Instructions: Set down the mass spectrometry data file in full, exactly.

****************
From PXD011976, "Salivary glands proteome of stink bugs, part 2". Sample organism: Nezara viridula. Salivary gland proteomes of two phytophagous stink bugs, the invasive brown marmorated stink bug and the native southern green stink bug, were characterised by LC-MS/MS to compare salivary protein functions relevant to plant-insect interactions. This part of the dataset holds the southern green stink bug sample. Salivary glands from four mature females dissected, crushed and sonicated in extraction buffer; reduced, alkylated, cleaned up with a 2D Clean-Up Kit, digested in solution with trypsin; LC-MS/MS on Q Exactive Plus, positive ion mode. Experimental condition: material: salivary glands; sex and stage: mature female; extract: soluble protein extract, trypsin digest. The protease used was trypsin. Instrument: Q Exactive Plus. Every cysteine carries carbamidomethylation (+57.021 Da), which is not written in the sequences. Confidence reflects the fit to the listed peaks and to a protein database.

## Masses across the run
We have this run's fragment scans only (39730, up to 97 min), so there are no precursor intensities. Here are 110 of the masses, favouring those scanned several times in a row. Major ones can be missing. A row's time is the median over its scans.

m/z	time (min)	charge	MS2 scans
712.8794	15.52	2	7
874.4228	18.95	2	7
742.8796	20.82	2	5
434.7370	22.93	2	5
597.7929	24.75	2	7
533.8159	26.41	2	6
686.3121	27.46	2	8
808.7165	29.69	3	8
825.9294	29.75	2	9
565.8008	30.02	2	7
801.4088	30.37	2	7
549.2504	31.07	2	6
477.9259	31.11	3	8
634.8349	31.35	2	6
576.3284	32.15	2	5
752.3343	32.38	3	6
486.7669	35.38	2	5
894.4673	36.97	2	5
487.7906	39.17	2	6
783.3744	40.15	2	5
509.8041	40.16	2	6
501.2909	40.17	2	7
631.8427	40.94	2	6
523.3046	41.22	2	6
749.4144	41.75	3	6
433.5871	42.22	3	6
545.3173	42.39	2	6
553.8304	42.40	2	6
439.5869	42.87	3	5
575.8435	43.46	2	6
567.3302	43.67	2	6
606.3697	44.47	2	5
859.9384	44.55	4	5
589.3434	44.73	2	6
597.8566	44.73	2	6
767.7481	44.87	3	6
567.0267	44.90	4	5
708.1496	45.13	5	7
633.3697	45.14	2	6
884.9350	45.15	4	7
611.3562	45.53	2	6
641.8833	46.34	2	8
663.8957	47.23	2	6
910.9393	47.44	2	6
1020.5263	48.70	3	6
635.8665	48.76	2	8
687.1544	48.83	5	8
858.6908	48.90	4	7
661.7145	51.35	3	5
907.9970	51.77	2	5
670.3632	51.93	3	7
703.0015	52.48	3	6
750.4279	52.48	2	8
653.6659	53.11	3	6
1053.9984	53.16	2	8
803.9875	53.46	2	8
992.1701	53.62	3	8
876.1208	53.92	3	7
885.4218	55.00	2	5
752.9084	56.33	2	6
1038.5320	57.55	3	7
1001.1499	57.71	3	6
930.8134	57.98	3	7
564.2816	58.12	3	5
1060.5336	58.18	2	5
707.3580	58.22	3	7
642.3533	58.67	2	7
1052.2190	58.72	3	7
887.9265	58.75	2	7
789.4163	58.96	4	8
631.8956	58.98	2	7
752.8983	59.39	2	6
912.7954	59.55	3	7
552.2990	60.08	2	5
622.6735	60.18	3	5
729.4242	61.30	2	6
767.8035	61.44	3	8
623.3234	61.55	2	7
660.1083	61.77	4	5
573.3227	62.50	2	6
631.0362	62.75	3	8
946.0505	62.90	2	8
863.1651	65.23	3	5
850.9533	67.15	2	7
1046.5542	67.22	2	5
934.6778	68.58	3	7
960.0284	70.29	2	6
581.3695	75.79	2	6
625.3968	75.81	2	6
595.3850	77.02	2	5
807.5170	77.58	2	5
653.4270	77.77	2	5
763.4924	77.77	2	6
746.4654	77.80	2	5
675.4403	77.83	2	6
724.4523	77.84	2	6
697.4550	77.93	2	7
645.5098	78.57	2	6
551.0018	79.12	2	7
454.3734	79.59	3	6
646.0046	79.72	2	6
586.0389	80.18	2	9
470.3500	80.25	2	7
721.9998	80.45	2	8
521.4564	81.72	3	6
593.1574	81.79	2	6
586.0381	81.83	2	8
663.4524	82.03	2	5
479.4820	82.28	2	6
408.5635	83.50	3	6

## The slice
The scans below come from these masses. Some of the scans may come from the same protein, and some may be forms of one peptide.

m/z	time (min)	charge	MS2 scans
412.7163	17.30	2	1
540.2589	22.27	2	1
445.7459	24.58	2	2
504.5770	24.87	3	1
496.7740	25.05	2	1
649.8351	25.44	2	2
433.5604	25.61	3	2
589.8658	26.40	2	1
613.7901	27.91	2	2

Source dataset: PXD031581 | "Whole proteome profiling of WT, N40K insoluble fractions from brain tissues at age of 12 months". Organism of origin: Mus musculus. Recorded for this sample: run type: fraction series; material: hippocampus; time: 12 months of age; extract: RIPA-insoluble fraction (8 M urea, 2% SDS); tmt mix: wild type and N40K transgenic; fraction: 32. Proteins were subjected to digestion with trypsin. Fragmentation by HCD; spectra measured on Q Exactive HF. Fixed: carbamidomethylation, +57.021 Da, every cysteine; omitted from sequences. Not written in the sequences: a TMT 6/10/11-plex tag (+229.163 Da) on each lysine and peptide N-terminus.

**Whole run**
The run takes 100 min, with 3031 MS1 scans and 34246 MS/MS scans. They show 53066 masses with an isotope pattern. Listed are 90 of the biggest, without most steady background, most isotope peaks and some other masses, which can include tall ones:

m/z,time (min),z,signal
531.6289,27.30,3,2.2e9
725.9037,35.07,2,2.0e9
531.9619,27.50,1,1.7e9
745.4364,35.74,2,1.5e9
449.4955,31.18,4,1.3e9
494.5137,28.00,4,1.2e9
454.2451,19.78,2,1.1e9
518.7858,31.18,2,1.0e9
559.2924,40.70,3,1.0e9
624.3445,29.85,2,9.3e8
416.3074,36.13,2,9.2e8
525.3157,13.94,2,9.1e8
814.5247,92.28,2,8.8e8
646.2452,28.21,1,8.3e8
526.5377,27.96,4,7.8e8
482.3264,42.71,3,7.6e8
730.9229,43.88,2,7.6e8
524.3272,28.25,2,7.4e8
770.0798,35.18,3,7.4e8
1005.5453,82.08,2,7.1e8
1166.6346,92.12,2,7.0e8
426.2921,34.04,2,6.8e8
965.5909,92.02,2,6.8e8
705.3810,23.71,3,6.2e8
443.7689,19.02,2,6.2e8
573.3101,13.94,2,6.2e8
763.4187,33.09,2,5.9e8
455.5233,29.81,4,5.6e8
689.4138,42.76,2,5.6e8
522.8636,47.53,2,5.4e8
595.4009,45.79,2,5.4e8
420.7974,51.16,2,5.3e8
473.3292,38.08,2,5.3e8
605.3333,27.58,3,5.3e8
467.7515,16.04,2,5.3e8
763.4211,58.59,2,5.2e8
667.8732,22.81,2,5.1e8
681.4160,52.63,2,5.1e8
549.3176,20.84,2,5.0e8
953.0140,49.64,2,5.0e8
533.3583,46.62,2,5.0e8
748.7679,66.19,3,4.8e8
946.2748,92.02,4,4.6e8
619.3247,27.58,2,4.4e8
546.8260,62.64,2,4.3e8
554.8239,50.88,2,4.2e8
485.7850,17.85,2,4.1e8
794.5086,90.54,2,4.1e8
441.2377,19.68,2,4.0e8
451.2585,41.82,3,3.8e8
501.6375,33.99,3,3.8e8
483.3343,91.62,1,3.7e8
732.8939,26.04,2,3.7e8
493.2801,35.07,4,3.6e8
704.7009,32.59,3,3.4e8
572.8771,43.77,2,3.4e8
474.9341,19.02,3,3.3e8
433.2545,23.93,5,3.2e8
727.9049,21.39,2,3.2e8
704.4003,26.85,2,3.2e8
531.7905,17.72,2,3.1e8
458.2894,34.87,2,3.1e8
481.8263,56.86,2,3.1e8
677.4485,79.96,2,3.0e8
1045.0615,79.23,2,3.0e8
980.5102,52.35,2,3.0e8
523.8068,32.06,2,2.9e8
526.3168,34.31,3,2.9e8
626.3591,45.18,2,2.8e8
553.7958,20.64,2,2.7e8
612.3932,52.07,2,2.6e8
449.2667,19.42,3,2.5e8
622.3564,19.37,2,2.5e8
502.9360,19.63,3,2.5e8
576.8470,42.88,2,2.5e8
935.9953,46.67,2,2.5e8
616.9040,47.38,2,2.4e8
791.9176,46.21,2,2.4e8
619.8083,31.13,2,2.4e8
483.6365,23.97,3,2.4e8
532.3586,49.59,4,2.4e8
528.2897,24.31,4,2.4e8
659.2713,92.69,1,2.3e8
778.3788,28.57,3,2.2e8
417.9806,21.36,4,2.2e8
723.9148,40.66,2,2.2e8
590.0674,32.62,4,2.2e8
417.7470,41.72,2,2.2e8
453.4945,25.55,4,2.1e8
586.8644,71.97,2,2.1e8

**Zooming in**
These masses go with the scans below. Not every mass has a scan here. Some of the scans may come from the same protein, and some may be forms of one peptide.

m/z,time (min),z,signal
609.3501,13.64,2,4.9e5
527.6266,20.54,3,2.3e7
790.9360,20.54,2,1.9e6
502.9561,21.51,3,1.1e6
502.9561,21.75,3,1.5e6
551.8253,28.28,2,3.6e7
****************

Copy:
From PXD011976, "Salivary glands proteome of stink bugs, part 2". Sample organism: Nezara viridula. Salivary gland proteomes of two phytophagous stink bugs, the invasive brown marmorated stink bug and the native southern green stink bug, were characterised by LC-MS/MS to compare salivary protein functions relevant to plant-insect interactions. This part of the dataset holds the southern green stink bug sample. Salivary glands from four mature females dissected, crushed and sonicated in extraction buffer; reduced, alkylated, cleaned up with a 2D Clean-Up Kit, digested in solution with trypsin; LC-MS/MS on Q Exactive Plus, positive ion mode. Experimental condition: material: salivary glands; sex and stage: mature female; extract: soluble protein extract, trypsin digest. The protease used was trypsin. Instrument: Q Exactive Plus. Every cysteine carries carbamidomethylation (+57.021 Da), which is not written in the sequences. Confidence reflects the fit to the listed peaks and to a protein database.

## Masses across the run
We have this run's fragment scans only (39730, up to 97 min), so there are no precursor intensities. Here are 110 of the masses, favouring those scanned several times in a row. Major ones can be missing. A row's time is the median over its scans.

m/z	time (min)	charge	MS2 scans
712.8794	15.52	2	7
874.4228	18.95	2	7
742.8796	20.82	2	5
434.7370	22.93	2	5
597.7929	24.75	2	7
533.8159	26.41	2	6
686.3121	27.46	2	8
808.7165	29.69	3	8
825.9294	29.75	2	9
565.8008	30.02	2	7
801.4088	30.37	2	7
549.2504	31.07	2	6
477.9259	31.11	3	8
634.8349	31.35	2	6
576.3284	32.15	2	5
752.3343	32.38	3	6
486.7669	35.38	2	5
894.4673	36.97	2	5
487.7906	39.17	2	6
783.3744	40.15	2	5
509.8041	40.16	2	6
501.2909	40.17	2	7
631.8427	40.94	2	6
523.3046	41.22	2	6
749.4144	41.75	3	6
433.5871	42.22	3	6
545.3173	42.39	2	6
553.8304	42.40	2	6
439.5869	42.87	3	5
575.8435	43.46	2	6
567.3302	43.67	2	6
606.3697	44.47	2	5
859.9384	44.55	4	5
589.3434	44.73	2	6
597.8566	44.73	2	6
767.7481	44.87	3	6
567.0267	44.90	4	5
708.1496	45.13	5	7
633.3697	45.14	2	6
884.9350	45.15	4	7
611.3562	45.53	2	6
641.8833	46.34	2	8
663.8957	47.23	2	6
910.9393	47.44	2	6
1020.5263	48.70	3	6
635.8665	48.76	2	8
687.1544	48.83	5	8
858.6908	48.90	4	7
661.7145	51.35	3	5
907.9970	51.77	2	5
670.3632	51.93	3	7
703.0015	52.48	3	6
750.4279	52.48	2	8
653.6659	53.11	3	6
1053.9984	53.16	2	8
803.9875	53.46	2	8
992.1701	53.62	3	8
876.1208	53.92	3	7
885.4218	55.00	2	5
752.9084	56.33	2	6
1038.5320	57.55	3	7
1001.1499	57.71	3	6
930.8134	57.98	3	7
564.2816	58.12	3	5
1060.5336	58.18	2	5
707.3580	58.22	3	7
642.3533	58.67	2	7
1052.2190	58.72	3	7
887.9265	58.75	2	7
789.4163	58.96	4	8
631.8956	58.98	2	7
752.8983	59.39	2	6
912.7954	59.55	3	7
552.2990	60.08	2	5
622.6735	60.18	3	5
729.4242	61.30	2	6
767.8035	61.44	3	8
623.3234	61.55	2	7
660.1083	61.77	4	5
573.3227	62.50	2	6
631.0362	62.75	3	8
946.0505	62.90	2	8
863.1651	65.23	3	5
850.9533	67.15	2	7
1046.5542	67.22	2	5
934.6778	68.58	3	7
960.0284	70.29	2	6
581.3695	75.79	2	6
625.3968	75.81	2	6
595.3850	77.02	2	5
807.5170	77.58	2	5
653.4270	77.77	2	5
763.4924	77.77	2	6
746.4654	77.80	2	5
675.4403	77.83	2	6
724.4523	77.84	2	6
697.4550	77.93	2	7
645.5098	78.57	2	6
551.0018	79.12	2	7
454.3734	79.59	3	6
646.0046	79.72	2	6
586.0389	80.18	2	9
470.3500	80.25	2	7
721.9998	80.45	2	8
521.4564	81.72	3	6
593.1574	81.79	2	6
586.0381	81.83	2	8
663.4524	82.03	2	5
479.4820	82.28	2	6
408.5635	83.50	3	6

## The slice
The scans below come from these masses. Some of the scans may come from the same protein, and some may be forms of one peptide.

m/z	time (min)	charge	MS2 scans
412.7163	17.30	2	1
540.2589	22.27	2	1
445.7459	24.58	2	2
504.5770	24.87	3	1
496.7740	25.05	2	1
649.8351	25.44	2	2
433.5604	25.61	3	2
589.8658	26.40	2	1
613.7901	27.91	2	2

Source dataset: PXD031581 | "Whole proteome profiling of WT, N40K insoluble fractions from brain tissues at age of 12 months". Organism of origin: Mus musculus. Recorded for this sample: run type: fraction series; material: hippocampus; time: 12 months of age; extract: RIPA-insoluble fraction (8 M urea, 2% SDS); tmt mix: wild type and N40K transgenic; fraction: 32. Proteins were subjected to digestion with trypsin. Fragmentation by HCD; spectra measured on Q Exactive HF. Fixed: carbamidomethylation, +57.021 Da, every cysteine; omitted from sequences. Not written in the sequences: a TMT 6/10/11-plex tag (+229.163 Da) on each lysine and peptide N-terminus.

**Whole run**
The run takes 100 min, with 3031 MS1 scans and 34246 MS/MS scans. They show 53066 masses with an isotope pattern. Listed are 90 of the biggest, without most steady background, most isotope peaks and some other masses, which can include tall ones:

m/z,time (min),z,signal
531.6289,27.30,3,2.2e9
725.9037,35.07,2,2.0e9
531.9619,27.50,1,1.7e9
745.4364,35.74,2,1.5e9
449.4955,31.18,4,1.3e9
494.5137,28.00,4,1.2e9
454.2451,19.78,2,1.1e9
518.7858,31.18,2,1.0e9
559.2924,40.70,3,1.0e9
624.3445,29.85,2,9.3e8
416.3074,36.13,2,9.2e8
525.3157,13.94,2,9.1e8
814.5247,92.28,2,8.8e8
646.2452,28.21,1,8.3e8
526.5377,27.96,4,7.8e8
482.3264,42.71,3,7.6e8
730.9229,43.88,2,7.6e8
524.3272,28.25,2,7.4e8
770.0798,35.18,3,7.4e8
1005.5453,82.08,2,7.1e8
1166.6346,92.12,2,7.0e8
426.2921,34.04,2,6.8e8
965.5909,92.02,2,6.8e8
705.3810,23.71,3,6.2e8
443.7689,19.02,2,6.2e8
573.3101,13.94,2,6.2e8
763.4187,33.09,2,5.9e8
455.5233,29.81,4,5.6e8
689.4138,42.76,2,5.6e8
522.8636,47.53,2,5.4e8
595.4009,45.79,2,5.4e8
420.7974,51.16,2,5.3e8
473.3292,38.08,2,5.3e8
605.3333,27.58,3,5.3e8
467.7515,16.04,2,5.3e8
763.4211,58.59,2,5.2e8
667.8732,22.81,2,5.1e8
681.4160,52.63,2,5.1e8
549.3176,20.84,2,5.0e8
953.0140,49.64,2,5.0e8
533.3583,46.62,2,5.0e8
748.7679,66.19,3,4.8e8
946.2748,92.02,4,4.6e8
619.3247,27.58,2,4.4e8
546.8260,62.64,2,4.3e8
554.8239,50.88,2,4.2e8
485.7850,17.85,2,4.1e8
794.5086,90.54,2,4.1e8
441.2377,19.68,2,4.0e8
451.2585,41.82,3,3.8e8
501.6375,33.99,3,3.8e8
483.3343,91.62,1,3.7e8
732.8939,26.04,2,3.7e8
493.2801,35.07,4,3.6e8
704.7009,32.59,3,3.4e8
572.8771,43.77,2,3.4e8
474.9341,19.02,3,3.3e8
433.2545,23.93,5,3.2e8
727.9049,21.39,2,3.2e8
704.4003,26.85,2,3.2e8
531.7905,17.72,2,3.1e8
458.2894,34.87,2,3.1e8
481.8263,56.86,2,3.1e8
677.4485,79.96,2,3.0e8
1045.0615,79.23,2,3.0e8
980.5102,52.35,2,3.0e8
523.8068,32.06,2,2.9e8
526.3168,34.31,3,2.9e8
626.3591,45.18,2,2.8e8
553.7958,20.64,2,2.7e8
612.3932,52.07,2,2.6e8
449.2667,19.42,3,2.5e8
622.3564,19.37,2,2.5e8
502.9360,19.63,3,2.5e8
576.8470,42.88,2,2.5e8
935.9953,46.67,2,2.5e8
616.9040,47.38,2,2.4e8
791.9176,46.21,2,2.4e8
619.8083,31.13,2,2.4e8
483.6365,23.97,3,2.4e8
532.3586,49.59,4,2.4e8
528.2897,24.31,4,2.4e8
659.2713,92.69,1,2.3e8
778.3788,28.57,3,2.2e8
417.9806,21.36,4,2.2e8
723.9148,40.66,2,2.2e8
590.0674,32.62,4,2.2e8
417.7470,41.72,2,2.2e8
453.4945,25.55,4,2.1e8
586.8644,71.97,2,2.1e8

**Zooming in**
These masses go with the scans below. Not every mass has a scan here. Some of the scans may come from the same protein, and some may be forms of one peptide.

m/z,time (min),z,signal
609.3501,13.64,2,4.9e5
527.6266,20.54,3,2.3e7
790.9360,20.54,2,1.9e6
502.9561,21.51,3,1.1e6
502.9561,21.75,3,1.5e6
551.8253,28.28,2,3.6e7